New Lustre to the Legend

By now, nothing that Lin Dan does should have been cause for surprise. So often has he defied conventional logic and the limits that shackle lesser mortals.

The champion outfoxed his challengers.

And yet, even by the measure of what he has done in previous years, his Malaysia Open 2019 performance last week caused fans to sit up and take notice.

He had gone over a year without making the final of a top-tier event. Since last year’s Japan Open in September, he had never even crossed the second round of a top-tier event. Eight tournaments, just four matches won.

Thus, it ran counter to recent form when Lin clawed his way back from near-certain defeat – he trailed 12-19 in the second game after losing the first – against Chou Tien Chen in the first round in Malaysia. Having staged the escape act, the 2017 champion was unusually animated at winning the opening round. It was perhaps the little push he needed to script what was to follow.

Suppanyu Avihingsanon and Kanta Tsuneyama proved no match for his wiles. Shi Yuqi in the semifinals was expected to be a different proposition, for the younger man had won their last four matches.

It was a different Lin Dan that turned up on the day. If in recent years he had switched to a sedate style based on control and placement, in Malaysia it was a more classic version – lightning flashes of attack; electric movement; masterly netplay. There was more zip in his smashes, more fluidity in following up attacks; greater authority in dictating terms. Neither Shi in the semifinals nor Chen Long in the final, despite their younger legs, could find the resources to counter his moves.

Essentially, what he did during the course of the week in Malaysia was to state that he is in contention to qualify for Tokyo 2020. As the qualifying period for the Tokyo Olympics draws close, the swagger is back – he will be no pushover in the Race to Tokyo. Only two qualifiers per category from each member association can make it to the Olympics, and Chen Long and Shi Yuqi will know they have a battle on their hands.

Lin himself acknowledged that he had been under a lot of pressure following sub-par performances for a year.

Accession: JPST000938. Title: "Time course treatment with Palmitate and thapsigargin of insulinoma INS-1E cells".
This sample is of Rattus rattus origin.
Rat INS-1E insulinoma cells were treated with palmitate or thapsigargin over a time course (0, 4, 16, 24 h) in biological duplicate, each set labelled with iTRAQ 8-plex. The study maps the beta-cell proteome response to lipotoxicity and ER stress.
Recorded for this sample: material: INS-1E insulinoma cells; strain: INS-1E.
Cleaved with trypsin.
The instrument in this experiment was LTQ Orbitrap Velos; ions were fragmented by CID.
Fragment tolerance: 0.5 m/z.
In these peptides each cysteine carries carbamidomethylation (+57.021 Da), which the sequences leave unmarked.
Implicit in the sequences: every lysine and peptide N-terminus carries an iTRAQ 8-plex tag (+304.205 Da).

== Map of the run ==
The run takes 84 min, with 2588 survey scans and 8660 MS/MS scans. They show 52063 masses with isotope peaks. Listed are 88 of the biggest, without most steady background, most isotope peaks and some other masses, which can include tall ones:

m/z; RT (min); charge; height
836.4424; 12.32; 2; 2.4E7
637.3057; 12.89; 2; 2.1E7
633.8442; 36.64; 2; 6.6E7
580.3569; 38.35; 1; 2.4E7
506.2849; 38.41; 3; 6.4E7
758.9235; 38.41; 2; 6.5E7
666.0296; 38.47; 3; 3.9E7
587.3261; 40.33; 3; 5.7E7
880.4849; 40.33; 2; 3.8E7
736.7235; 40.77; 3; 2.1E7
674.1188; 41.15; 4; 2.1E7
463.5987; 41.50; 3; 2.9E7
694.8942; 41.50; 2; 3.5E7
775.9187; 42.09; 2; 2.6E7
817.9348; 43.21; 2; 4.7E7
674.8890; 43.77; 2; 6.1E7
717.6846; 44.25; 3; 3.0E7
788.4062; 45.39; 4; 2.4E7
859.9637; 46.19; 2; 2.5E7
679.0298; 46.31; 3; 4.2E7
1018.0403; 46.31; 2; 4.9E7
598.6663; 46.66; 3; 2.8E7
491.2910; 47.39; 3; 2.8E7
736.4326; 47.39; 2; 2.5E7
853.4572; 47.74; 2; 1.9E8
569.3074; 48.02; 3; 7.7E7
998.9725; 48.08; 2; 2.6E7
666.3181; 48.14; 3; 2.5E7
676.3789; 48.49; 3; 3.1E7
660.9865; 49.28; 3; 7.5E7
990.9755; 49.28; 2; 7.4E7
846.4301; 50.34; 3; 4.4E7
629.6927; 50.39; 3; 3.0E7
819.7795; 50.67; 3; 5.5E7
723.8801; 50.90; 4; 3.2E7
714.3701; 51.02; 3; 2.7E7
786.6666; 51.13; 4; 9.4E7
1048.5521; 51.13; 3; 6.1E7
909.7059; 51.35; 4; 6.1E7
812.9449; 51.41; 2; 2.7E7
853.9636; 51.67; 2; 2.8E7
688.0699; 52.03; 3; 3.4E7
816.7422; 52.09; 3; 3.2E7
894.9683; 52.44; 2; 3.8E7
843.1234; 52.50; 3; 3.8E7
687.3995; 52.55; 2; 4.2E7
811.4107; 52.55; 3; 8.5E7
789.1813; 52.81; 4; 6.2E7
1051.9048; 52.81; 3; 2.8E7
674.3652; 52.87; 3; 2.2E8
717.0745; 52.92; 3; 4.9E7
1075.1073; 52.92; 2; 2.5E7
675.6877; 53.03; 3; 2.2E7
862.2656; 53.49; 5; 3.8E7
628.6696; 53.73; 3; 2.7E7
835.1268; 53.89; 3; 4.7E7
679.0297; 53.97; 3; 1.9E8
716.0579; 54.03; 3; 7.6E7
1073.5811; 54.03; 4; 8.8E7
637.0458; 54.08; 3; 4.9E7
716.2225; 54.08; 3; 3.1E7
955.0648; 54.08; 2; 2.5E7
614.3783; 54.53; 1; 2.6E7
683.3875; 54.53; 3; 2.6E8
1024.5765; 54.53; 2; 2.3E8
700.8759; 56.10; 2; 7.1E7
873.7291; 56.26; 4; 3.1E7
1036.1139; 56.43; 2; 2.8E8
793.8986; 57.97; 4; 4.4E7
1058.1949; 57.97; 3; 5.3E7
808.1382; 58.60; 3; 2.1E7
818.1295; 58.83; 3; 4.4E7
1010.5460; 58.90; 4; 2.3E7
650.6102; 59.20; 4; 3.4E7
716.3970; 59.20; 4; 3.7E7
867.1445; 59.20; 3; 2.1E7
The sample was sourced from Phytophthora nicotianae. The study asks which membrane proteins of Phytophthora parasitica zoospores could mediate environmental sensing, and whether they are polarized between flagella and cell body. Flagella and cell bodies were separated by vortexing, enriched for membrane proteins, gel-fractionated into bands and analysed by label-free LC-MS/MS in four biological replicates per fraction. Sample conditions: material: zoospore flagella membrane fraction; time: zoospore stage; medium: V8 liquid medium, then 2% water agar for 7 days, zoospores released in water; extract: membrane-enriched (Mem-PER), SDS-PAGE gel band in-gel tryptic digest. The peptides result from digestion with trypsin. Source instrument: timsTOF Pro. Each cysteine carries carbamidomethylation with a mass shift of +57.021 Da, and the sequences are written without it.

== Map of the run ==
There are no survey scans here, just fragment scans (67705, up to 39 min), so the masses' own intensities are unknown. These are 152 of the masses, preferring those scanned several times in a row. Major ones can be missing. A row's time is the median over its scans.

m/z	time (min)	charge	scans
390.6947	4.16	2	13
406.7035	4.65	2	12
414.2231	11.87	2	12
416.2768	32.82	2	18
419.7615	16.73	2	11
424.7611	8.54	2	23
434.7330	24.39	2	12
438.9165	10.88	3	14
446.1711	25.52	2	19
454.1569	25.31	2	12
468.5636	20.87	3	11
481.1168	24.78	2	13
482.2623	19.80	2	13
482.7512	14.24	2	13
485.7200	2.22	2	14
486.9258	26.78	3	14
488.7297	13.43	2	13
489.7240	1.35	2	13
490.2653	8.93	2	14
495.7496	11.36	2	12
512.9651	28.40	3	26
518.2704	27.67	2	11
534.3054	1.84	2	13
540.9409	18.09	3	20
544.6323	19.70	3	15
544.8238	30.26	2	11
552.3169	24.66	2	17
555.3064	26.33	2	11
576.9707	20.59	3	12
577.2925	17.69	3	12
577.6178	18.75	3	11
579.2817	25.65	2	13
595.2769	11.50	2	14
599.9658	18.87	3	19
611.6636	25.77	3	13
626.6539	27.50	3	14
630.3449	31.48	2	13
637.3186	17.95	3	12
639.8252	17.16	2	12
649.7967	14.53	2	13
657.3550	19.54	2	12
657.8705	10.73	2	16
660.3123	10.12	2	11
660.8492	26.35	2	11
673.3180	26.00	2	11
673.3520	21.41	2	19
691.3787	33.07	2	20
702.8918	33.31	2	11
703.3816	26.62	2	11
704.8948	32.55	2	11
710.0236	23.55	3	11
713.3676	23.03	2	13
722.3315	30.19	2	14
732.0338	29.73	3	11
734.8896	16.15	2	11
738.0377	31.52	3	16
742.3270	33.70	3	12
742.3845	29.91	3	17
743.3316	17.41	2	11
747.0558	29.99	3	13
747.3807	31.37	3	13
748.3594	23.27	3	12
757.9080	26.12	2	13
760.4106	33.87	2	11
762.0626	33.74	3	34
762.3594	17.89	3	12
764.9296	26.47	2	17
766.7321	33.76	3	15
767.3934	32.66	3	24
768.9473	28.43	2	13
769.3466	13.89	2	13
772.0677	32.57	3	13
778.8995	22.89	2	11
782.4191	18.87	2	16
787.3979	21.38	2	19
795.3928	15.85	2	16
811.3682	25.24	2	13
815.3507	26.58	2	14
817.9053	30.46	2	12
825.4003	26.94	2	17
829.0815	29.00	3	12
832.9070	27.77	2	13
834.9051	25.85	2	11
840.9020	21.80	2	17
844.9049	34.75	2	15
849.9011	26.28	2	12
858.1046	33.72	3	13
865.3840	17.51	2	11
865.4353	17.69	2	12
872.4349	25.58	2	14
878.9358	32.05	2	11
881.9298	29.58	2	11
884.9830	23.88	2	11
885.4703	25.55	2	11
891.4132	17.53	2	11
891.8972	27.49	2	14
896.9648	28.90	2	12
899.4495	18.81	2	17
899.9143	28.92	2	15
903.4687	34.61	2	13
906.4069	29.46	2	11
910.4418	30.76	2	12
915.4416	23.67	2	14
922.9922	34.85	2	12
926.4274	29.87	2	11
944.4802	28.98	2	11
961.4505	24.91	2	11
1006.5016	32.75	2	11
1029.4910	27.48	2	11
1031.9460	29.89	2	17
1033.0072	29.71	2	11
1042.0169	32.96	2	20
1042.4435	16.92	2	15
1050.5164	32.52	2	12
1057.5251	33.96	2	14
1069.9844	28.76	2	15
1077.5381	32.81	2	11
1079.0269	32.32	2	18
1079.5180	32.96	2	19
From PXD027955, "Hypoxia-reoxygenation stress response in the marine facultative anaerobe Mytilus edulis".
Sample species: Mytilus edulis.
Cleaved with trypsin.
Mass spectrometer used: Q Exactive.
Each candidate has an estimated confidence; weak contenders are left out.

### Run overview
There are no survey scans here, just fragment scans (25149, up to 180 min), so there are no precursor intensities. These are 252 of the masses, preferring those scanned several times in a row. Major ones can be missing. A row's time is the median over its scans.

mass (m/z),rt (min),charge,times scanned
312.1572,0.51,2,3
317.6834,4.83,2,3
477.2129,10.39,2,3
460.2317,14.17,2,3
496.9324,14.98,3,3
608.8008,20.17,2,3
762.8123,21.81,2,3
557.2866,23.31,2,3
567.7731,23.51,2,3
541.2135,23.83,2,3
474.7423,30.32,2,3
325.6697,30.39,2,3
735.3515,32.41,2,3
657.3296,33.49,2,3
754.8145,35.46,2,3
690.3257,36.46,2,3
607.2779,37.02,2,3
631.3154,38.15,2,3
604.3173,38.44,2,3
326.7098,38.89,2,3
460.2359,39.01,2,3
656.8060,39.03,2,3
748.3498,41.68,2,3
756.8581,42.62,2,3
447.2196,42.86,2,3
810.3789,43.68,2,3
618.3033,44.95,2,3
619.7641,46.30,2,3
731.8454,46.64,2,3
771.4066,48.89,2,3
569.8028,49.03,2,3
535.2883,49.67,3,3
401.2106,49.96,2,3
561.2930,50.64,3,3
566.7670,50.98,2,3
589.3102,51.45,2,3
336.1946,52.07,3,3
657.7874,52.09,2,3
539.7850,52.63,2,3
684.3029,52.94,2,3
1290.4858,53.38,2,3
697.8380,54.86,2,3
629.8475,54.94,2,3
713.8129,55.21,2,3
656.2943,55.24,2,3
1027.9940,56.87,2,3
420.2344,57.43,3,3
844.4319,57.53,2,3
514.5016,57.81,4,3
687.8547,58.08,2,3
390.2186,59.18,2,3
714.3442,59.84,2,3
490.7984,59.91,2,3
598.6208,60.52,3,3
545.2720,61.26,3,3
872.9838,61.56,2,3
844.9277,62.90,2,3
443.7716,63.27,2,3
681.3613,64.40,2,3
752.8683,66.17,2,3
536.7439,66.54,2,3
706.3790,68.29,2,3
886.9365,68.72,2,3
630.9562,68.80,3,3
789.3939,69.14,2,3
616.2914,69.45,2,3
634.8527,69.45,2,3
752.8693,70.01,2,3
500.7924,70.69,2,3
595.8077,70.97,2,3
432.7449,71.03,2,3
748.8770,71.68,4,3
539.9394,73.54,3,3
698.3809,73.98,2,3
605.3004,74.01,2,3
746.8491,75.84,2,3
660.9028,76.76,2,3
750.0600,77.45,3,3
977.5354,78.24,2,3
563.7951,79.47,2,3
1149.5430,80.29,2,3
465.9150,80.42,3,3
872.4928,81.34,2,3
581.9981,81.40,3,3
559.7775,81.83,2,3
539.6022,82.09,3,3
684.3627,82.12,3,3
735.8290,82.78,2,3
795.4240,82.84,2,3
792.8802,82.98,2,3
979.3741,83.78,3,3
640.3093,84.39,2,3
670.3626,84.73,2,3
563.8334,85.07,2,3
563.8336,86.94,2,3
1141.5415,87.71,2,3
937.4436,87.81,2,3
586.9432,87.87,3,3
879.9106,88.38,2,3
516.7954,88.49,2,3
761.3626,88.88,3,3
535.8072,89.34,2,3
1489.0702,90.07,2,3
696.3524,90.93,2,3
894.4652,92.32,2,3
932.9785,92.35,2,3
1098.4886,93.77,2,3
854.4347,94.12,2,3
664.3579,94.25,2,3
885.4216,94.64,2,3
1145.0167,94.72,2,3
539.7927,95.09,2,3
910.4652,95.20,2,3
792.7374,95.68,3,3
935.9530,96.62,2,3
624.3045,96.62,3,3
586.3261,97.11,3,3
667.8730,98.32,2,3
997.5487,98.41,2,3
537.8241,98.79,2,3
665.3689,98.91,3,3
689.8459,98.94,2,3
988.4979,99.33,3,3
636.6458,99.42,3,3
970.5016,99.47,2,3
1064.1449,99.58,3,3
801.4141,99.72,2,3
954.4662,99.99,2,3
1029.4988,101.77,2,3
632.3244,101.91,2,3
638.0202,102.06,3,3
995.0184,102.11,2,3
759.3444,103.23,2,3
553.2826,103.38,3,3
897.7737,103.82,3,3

The swagger is back.

“My performances last year were not ideal. As a result I was under a lot of pressure and I had doubts about myself. I have been playing for so many years. Now that I’m at the tail end of my career, I hope everyone can understand that it’s normal that my form fluctuates,” Lin said.

“I feel that I played well in this Malaysia Open because I was very determined, in good form and hungry for victory. I didn’t play at an exceptionally high level in this tournament, all I did was stick to my strategy and play to my strengths.”

His latest exploits have bowled over his competitors, most of whom are a decade younger and grew up watching him play.

“For me it’s Lin Dan, I admire him for the way he keeps himself, the way he plays, the way he’s motivated,” said Kidambi Srikanth.

His compatriot Pusarla V Sindhu: “It’s the same with me, he’s achieved a lot, he’s a legend.”

As for fellow left-hander Kento Momota: “It’s the whole approach. I can learn a lot from his choice of shots and I try to pick up those ideas.”

Lin’s performance has surprised not just fans and fellow-players, but also veterans of the game. Chinese coach Zhang Jun was all admiration: “I couldn’t imagine it before the Malaysia Open. His physical condition and his pace and his control have been much greater than in the recent past.”

A member of the Chinese team summed it up after watching his first round win: “You just have to hand it to him. He’s got such a strong heart.”

The coming months will tell if Lin manages to stay on top of his game. But if the Malaysia Open triumph proved one thing, it was this – that a man with ability and a stout heart can never be counted out, no matter what recent form suggests.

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